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Making the Cut: Decora 

click to enlarge Decora gets a haircut. - FIONN REILLY
  • Fionn Reilly
  • Decora gets a haircut.

Newburgh, admittedly, feels at least a decade away from matching the level of renewal that has recently swept other urban areas of the Hudson Valley—Beacon, Kingston, and Hudson, to be specific. But a handful of proud and hearty Newburghers are on the case. They're taking advantage of the city's wealth of raw infrastructure—block upon block of beautifully built, but boarded-up, Federal-era brick row houses—and opening restaurants, coffeehouses, small shops, and other businesses, with an optimistic eye toward the future. And then there's Space Create, the 24-hour collaborative workspace in a restored Broadway building that's been partially spearheaded by local hip-hop artist and poet Decora.

"The goal of Space Create is to have a central location within the City of Newburgh for people to meet and come up with ideas on how to better the city," he explains about the center, which was conceived a year ago and features studios for artists, offices and retail spaces for small-business entrepreneurs, a weekly farmers' market, and other facilities. "What drew me to Newburgh in 2006 was that it has a 'blank canvas' vibe. True creativity always comes out of a place of struggle."

A more serious and committed Hudson Valley musical figure than Decora does not come to mind. Everything the 32-year-old does and says comes with a breathtaking level of locked-down, unwaveringly intense focus. What's further inspiring is the way in which this dead-set devotion has not only been brought to bear on his own craft as an artist but firsthand local- and world-improving efforts like the one mentioned above. Perhaps, then, it's not so surprising that one of his biggest heroes is the man he also calls a mentor: his late across-the-Hudson neighbor, Beacon's Pete Seeger. "I met Pete at Clearwater in 2010," says Decora, who was inspired by Seeger's "Where Have All the Flowers Gone" to write "Flowers," the single from his solo debut Bread and Oats (Debefore Records). "He showed me how there's no separation between art and activism." The album's title, its maker explains, is an allusion to the creative process. "To make bread or to make art, you need more than just the right ingredients," he says. "You also need the heat—the creative spark. And by making your art—your bread—you're also feeding your soul."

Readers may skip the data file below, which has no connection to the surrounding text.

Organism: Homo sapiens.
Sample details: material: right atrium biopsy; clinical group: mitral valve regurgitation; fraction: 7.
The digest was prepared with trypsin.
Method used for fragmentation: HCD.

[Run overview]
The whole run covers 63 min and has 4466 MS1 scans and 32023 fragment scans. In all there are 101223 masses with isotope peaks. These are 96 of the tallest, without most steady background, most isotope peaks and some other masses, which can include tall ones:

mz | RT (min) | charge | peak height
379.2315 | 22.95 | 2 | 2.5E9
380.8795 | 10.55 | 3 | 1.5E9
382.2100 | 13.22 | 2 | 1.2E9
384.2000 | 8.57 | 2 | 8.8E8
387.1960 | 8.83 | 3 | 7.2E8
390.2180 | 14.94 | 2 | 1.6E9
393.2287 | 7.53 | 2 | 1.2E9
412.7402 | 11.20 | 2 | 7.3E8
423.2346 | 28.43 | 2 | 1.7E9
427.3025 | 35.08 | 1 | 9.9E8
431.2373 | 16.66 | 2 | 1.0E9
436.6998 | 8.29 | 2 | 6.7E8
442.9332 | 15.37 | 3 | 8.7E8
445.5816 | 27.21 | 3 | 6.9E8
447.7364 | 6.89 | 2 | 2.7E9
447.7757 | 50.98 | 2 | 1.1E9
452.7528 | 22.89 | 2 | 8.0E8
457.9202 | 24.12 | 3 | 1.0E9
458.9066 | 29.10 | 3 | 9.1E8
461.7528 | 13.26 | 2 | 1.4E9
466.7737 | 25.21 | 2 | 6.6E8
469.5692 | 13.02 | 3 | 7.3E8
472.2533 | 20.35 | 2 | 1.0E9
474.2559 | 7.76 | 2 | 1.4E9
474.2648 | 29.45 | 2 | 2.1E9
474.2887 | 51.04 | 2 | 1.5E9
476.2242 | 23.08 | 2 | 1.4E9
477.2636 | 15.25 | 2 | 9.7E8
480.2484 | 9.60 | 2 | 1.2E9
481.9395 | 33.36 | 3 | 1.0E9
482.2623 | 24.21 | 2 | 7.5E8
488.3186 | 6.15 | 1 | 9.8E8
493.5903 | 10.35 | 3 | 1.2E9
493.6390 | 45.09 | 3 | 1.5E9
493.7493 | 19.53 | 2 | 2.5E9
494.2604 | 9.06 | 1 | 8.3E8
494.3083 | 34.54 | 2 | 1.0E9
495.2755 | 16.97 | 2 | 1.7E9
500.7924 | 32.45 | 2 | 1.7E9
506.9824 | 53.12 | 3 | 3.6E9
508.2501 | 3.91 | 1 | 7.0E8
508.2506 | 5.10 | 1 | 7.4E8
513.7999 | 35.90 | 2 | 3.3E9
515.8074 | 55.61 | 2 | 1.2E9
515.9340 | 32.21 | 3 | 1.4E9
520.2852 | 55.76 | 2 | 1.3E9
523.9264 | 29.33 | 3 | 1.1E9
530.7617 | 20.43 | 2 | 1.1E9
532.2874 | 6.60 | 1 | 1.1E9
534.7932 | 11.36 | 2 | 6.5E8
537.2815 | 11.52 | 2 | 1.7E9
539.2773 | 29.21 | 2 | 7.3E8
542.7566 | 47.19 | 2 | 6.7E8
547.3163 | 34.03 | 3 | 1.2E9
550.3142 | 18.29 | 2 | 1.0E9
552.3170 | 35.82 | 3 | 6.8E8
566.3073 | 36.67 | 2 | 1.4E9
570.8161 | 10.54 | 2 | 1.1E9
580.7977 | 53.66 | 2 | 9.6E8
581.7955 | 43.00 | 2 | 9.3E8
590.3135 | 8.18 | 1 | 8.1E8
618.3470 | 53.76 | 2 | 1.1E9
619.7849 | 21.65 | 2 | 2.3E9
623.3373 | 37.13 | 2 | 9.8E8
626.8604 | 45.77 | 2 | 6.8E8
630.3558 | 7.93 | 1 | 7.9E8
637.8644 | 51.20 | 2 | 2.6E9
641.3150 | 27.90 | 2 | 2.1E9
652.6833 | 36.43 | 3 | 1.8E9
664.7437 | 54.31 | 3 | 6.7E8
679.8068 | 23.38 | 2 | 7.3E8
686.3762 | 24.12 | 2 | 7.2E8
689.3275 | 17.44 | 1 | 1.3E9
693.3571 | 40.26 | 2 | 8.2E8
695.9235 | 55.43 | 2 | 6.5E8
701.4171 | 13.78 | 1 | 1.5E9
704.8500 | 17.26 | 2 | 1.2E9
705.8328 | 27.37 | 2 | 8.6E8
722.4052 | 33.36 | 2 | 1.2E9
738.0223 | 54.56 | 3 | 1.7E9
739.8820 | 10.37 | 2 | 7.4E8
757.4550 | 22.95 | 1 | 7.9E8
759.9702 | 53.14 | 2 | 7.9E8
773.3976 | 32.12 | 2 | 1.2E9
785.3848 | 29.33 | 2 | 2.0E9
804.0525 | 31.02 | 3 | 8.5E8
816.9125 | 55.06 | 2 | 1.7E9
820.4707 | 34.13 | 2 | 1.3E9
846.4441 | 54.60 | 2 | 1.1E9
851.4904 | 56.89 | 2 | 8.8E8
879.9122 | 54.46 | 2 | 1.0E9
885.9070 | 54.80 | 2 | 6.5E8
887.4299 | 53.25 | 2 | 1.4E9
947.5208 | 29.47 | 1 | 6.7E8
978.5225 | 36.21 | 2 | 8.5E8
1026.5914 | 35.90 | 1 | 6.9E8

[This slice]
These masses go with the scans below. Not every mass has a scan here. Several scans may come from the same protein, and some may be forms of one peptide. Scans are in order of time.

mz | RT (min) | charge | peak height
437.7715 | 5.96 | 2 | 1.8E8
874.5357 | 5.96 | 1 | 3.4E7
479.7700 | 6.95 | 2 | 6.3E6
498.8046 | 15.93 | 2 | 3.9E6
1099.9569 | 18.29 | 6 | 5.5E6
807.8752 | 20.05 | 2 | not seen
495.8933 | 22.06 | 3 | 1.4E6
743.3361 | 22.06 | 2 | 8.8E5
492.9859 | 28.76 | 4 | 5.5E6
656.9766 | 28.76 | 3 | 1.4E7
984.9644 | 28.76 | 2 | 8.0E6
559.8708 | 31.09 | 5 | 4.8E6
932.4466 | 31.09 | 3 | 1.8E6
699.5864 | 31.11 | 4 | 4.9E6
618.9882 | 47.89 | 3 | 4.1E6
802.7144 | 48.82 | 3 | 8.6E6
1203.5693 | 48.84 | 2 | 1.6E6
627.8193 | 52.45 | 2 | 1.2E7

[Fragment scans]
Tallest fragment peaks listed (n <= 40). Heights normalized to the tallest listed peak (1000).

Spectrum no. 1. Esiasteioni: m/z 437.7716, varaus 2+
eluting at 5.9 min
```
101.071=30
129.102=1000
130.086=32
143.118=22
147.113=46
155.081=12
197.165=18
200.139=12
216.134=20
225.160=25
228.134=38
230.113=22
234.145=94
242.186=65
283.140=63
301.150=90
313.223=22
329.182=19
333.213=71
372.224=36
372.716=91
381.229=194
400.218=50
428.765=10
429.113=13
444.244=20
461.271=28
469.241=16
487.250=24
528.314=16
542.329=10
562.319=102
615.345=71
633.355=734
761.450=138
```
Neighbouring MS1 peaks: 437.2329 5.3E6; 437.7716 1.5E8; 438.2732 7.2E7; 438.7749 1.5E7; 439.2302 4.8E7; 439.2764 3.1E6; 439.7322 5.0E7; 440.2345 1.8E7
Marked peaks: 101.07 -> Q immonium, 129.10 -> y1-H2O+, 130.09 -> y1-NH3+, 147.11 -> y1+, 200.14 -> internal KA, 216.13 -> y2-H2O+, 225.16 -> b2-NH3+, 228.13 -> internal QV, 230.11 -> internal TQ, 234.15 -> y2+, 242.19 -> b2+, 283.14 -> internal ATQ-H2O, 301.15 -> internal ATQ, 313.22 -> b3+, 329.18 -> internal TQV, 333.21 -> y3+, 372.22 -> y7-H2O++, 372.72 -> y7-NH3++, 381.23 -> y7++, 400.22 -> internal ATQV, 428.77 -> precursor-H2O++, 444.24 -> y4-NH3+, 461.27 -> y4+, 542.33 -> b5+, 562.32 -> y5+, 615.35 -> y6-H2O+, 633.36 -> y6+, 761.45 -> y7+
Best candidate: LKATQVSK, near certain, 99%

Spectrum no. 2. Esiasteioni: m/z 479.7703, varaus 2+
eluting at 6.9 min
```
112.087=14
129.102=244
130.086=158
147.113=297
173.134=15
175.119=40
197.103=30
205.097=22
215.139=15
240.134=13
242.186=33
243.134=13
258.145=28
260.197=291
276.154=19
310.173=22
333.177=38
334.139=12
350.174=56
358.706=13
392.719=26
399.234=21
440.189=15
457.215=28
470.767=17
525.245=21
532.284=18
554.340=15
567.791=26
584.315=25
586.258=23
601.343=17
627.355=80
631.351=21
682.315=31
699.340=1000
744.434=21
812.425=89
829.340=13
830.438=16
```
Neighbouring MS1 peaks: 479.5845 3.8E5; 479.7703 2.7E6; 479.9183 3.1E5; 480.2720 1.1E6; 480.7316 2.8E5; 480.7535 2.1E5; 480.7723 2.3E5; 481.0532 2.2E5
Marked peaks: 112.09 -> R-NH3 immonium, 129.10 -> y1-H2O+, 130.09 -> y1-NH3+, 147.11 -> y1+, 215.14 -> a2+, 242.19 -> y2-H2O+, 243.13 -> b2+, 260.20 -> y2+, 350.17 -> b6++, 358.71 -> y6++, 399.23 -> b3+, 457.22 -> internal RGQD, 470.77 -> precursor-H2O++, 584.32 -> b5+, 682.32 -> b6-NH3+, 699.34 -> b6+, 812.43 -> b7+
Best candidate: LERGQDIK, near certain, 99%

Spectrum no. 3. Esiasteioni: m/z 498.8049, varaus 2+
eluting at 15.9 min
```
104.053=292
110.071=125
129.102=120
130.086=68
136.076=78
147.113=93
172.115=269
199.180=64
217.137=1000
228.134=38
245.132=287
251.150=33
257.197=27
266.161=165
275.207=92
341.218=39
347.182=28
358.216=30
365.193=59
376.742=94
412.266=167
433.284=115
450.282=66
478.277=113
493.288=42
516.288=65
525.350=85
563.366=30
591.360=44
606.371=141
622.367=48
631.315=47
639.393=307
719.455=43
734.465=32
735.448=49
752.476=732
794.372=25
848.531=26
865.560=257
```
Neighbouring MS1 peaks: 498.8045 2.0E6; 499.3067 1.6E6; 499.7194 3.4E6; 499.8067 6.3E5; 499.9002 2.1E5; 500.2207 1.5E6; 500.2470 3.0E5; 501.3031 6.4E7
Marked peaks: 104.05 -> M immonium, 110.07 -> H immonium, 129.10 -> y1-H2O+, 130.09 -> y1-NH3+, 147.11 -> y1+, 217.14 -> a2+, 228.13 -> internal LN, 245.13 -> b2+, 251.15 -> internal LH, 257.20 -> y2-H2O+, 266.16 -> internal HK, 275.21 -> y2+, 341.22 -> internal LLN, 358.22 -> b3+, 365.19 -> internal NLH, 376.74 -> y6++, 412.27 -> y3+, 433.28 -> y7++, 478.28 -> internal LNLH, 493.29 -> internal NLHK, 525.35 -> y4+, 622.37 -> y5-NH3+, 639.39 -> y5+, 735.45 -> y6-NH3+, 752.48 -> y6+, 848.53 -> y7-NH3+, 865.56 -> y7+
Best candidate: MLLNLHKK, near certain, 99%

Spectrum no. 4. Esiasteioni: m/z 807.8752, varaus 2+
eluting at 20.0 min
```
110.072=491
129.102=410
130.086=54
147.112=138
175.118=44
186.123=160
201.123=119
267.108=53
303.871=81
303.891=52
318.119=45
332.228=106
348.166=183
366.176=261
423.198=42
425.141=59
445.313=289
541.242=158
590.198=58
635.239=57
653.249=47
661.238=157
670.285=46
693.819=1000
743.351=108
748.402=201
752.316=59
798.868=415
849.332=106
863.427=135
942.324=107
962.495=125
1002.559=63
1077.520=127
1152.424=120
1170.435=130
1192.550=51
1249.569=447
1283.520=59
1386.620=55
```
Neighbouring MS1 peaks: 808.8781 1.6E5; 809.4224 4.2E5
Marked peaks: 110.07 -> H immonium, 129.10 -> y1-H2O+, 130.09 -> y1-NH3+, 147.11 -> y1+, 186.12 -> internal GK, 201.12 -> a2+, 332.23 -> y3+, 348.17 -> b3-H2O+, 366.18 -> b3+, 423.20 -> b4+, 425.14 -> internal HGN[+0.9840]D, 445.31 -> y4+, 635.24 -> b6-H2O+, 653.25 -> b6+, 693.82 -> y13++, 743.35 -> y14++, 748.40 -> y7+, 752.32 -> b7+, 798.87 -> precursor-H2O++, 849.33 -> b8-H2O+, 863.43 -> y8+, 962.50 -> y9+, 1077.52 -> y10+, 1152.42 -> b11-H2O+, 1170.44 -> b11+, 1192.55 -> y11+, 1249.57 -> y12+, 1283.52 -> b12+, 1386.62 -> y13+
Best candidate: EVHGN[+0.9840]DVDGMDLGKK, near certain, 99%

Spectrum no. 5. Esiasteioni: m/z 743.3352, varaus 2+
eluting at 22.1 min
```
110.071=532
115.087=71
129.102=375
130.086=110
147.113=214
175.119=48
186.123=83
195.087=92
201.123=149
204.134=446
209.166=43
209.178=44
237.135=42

We last met up with Decora in these pages in August 2010, when he was profiled as a member of ReadNex Poetry Squad, the group he co-founded in 2001. Since then, ReadNex has gone on hiatus but the vocalist himself has been constantly on the move, working on his music and organizing events like last June's second annual Newburgh Illuminated cultural festival. He's no stranger to movement, though. "Newburgh is stop 24 for me," says the rapper, who was born in Texas. "I was very much a gypsy growing up. My parents split up when I was young and I moved around a lot. My dad is a drummer who played in rock bands, and I come from a family of entrepreneurs. So there was definitely a feeling in the family of us being against the grain."

As for his introduction to hip-hop, Decora, who spent his formative years in Brooklyn's Brownsville neighborhood, says he was "born into the culture. It was the place M.O.P. and [the late MC] Sean Price came from." He cites A Tribe Called Quest, Outkast, Eminem, Lauryn Hill, and J. Dilla as hip-hop influences, but "funk, soul, and jazz also spoke to me: Michael Jackson, Stevie Wonder, Marvin Gaye, Teddy Pendergrass, Miles Davis. Poetry went hand in hand with music for me, I started writing lyrics when I was 13." After moving upstate he enrolled at Orange County Community College, majoring in business before switching his focus to sociology. ReadNex Poetry Squad came together in 2001, when he met fellow students/MCs Jarabe Del Sol, Latin Translator, and Freeflowin (his eventual partner in Space Create), and turntablist DJ H20 at a campus open-mike. Within two years, the group was touring the US at the same time that Decora was earning a bachelor's degree. A year after that they were rocking Europe, and by 2006 they'd released their third album. Eventually, though, the group's nonstop itinerary of touring, self-management, recording, and co-conducted youth workshops and other activist work caught up with them. "We were basically on tour for six years," he recalls. "The last time we were on the road was in 2012, and it was for 18 months. That was the hardest." Currently, the other members are, variously, concentrating on teaching hip-hop and poetry, art therapy, and yoga, along with running a startup fashion business.